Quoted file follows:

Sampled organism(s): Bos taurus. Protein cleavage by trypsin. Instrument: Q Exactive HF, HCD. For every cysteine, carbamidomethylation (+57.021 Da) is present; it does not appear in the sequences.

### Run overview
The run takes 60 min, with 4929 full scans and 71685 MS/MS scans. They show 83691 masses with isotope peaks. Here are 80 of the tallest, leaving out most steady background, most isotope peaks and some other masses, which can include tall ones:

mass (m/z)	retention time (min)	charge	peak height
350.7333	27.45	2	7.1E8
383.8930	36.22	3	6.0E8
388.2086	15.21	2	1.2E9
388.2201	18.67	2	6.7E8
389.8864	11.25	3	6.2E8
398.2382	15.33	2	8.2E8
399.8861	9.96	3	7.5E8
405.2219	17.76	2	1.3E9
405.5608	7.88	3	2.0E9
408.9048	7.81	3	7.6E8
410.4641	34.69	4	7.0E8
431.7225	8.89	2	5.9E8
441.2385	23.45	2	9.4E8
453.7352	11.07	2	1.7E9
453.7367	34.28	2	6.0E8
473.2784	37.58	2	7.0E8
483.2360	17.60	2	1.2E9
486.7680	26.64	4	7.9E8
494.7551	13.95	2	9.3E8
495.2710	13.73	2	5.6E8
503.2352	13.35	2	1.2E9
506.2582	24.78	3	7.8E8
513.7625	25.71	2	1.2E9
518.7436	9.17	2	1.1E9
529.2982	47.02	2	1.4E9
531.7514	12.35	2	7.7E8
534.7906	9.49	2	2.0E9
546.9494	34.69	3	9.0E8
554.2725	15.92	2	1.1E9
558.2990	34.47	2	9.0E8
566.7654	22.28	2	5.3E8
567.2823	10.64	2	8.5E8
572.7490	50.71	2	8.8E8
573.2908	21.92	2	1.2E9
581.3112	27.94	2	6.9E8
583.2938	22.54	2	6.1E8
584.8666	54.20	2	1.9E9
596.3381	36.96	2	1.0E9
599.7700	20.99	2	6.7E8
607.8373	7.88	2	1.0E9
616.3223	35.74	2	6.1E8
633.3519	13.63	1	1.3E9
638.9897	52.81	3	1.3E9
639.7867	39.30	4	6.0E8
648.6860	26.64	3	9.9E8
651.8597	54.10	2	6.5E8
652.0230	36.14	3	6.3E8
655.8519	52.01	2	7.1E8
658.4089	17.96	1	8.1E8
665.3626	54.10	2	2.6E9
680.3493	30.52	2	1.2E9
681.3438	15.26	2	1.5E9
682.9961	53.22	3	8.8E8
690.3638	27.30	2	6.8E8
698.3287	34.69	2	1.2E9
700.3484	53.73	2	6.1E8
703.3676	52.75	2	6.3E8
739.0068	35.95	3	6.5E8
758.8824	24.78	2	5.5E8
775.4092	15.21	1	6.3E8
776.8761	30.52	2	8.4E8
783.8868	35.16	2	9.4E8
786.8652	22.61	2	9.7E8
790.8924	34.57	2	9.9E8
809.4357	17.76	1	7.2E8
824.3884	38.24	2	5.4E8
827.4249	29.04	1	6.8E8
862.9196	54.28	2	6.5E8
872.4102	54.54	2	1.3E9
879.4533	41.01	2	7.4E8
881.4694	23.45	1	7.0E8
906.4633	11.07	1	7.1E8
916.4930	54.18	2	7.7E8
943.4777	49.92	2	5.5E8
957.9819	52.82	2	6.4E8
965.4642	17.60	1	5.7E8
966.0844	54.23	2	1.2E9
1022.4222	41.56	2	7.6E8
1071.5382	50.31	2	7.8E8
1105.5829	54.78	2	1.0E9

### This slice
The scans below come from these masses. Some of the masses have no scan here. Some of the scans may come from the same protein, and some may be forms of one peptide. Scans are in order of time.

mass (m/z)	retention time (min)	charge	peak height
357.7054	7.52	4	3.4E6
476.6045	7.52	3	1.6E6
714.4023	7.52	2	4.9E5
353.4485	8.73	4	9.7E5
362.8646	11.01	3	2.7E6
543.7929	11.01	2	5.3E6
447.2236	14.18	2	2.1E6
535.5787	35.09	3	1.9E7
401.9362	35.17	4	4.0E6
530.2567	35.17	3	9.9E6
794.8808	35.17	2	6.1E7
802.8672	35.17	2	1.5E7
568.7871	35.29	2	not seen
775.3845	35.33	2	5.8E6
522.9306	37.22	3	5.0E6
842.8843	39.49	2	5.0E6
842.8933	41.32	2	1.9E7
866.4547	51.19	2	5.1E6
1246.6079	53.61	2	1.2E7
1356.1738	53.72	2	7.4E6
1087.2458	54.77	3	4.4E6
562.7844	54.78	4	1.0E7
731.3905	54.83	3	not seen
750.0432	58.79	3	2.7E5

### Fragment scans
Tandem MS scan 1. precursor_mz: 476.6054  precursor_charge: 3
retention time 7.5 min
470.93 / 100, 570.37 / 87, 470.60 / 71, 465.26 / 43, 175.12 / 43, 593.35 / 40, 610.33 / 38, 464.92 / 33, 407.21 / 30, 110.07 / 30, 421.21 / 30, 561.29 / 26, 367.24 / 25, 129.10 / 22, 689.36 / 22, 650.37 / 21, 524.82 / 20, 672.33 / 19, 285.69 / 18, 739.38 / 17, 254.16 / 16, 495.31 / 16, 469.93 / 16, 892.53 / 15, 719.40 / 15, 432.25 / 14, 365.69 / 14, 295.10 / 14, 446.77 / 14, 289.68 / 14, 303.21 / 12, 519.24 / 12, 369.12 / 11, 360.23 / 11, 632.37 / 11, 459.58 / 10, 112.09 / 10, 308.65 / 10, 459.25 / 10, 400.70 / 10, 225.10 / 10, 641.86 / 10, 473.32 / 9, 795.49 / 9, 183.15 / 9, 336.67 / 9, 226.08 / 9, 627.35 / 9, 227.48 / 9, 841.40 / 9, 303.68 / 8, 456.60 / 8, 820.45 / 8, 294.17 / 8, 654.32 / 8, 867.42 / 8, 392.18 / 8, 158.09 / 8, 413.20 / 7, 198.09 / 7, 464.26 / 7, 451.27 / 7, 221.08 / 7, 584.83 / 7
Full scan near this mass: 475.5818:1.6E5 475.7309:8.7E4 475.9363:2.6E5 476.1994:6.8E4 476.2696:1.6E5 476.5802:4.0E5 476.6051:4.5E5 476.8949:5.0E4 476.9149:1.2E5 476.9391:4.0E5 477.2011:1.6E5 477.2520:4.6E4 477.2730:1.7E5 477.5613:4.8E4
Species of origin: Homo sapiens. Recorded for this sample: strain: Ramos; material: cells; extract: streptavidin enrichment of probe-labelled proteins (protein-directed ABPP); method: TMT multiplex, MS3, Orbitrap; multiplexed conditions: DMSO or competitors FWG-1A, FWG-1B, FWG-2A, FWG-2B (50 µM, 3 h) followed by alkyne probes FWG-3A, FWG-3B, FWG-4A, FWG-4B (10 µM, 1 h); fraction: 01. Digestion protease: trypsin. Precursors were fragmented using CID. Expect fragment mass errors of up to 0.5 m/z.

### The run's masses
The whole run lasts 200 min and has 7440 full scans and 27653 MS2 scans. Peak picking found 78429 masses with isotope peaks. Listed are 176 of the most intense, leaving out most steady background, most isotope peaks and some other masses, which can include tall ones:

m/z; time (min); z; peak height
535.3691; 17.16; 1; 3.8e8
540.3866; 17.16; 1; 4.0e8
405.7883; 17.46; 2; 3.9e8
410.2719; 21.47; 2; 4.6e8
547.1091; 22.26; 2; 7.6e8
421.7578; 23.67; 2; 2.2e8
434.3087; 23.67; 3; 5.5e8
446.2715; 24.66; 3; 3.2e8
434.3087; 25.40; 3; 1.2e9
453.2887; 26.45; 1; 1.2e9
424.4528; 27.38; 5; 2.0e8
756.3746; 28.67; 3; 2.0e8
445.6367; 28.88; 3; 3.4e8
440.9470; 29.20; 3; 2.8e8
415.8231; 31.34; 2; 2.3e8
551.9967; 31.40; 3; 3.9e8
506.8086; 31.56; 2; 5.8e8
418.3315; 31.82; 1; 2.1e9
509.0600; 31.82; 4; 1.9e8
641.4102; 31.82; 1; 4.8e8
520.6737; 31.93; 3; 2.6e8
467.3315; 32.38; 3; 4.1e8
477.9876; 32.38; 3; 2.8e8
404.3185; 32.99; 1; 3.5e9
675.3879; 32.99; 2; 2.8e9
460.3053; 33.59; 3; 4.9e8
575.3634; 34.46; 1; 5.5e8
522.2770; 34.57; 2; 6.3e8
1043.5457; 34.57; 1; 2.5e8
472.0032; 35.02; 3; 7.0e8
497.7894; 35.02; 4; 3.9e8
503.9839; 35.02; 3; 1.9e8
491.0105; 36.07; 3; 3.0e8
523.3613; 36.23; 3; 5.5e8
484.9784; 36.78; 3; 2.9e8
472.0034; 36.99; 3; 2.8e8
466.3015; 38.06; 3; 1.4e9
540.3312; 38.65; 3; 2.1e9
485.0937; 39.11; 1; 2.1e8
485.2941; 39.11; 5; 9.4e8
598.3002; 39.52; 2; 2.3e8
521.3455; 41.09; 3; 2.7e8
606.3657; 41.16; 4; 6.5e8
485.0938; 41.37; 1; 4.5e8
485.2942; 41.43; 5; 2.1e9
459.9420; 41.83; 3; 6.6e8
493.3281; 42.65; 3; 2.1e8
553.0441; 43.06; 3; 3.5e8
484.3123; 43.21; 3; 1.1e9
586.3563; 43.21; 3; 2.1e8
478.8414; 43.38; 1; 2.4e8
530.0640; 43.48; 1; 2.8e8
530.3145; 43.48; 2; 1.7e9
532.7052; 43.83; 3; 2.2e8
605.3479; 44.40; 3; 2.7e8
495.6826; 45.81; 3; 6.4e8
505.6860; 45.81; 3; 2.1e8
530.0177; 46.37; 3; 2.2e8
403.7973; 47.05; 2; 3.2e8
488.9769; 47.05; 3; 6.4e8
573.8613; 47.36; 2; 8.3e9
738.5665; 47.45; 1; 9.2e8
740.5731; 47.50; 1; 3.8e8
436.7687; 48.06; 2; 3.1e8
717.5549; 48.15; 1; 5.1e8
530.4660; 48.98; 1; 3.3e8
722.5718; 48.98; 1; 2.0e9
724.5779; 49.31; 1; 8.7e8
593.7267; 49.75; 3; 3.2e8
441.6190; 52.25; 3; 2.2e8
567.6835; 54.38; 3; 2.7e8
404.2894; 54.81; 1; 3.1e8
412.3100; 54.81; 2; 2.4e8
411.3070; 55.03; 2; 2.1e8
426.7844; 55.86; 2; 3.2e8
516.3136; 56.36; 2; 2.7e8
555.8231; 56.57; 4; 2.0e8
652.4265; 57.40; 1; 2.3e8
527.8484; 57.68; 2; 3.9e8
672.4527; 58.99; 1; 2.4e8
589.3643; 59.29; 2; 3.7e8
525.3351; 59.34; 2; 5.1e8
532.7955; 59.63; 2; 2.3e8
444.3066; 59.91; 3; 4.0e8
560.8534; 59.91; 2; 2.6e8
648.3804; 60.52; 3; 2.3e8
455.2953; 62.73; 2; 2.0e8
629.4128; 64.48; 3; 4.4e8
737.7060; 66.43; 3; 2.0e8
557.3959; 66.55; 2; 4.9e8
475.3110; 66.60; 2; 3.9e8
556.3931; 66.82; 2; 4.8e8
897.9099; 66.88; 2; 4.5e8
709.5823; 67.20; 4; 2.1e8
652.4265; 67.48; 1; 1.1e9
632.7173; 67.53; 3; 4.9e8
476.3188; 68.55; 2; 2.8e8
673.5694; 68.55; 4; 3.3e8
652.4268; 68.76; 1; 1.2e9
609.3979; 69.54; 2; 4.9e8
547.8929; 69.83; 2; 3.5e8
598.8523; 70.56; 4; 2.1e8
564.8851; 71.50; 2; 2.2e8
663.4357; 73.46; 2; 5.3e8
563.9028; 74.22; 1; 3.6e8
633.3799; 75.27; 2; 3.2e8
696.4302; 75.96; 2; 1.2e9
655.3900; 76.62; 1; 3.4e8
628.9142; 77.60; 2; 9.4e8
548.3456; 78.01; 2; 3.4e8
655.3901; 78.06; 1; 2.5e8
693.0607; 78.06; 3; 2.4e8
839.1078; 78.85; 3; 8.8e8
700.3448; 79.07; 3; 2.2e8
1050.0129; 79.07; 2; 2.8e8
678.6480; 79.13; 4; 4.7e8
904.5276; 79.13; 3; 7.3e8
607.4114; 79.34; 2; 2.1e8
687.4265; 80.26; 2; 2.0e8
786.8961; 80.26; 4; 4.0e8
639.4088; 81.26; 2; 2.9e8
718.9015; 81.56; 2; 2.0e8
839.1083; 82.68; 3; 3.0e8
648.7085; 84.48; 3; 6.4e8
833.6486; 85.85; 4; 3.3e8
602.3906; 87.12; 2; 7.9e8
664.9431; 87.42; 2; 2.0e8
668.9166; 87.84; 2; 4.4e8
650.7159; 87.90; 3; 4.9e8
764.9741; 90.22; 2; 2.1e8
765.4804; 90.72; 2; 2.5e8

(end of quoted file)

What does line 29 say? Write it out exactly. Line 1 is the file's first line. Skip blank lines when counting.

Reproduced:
529.2982	47.02	2	1.4E9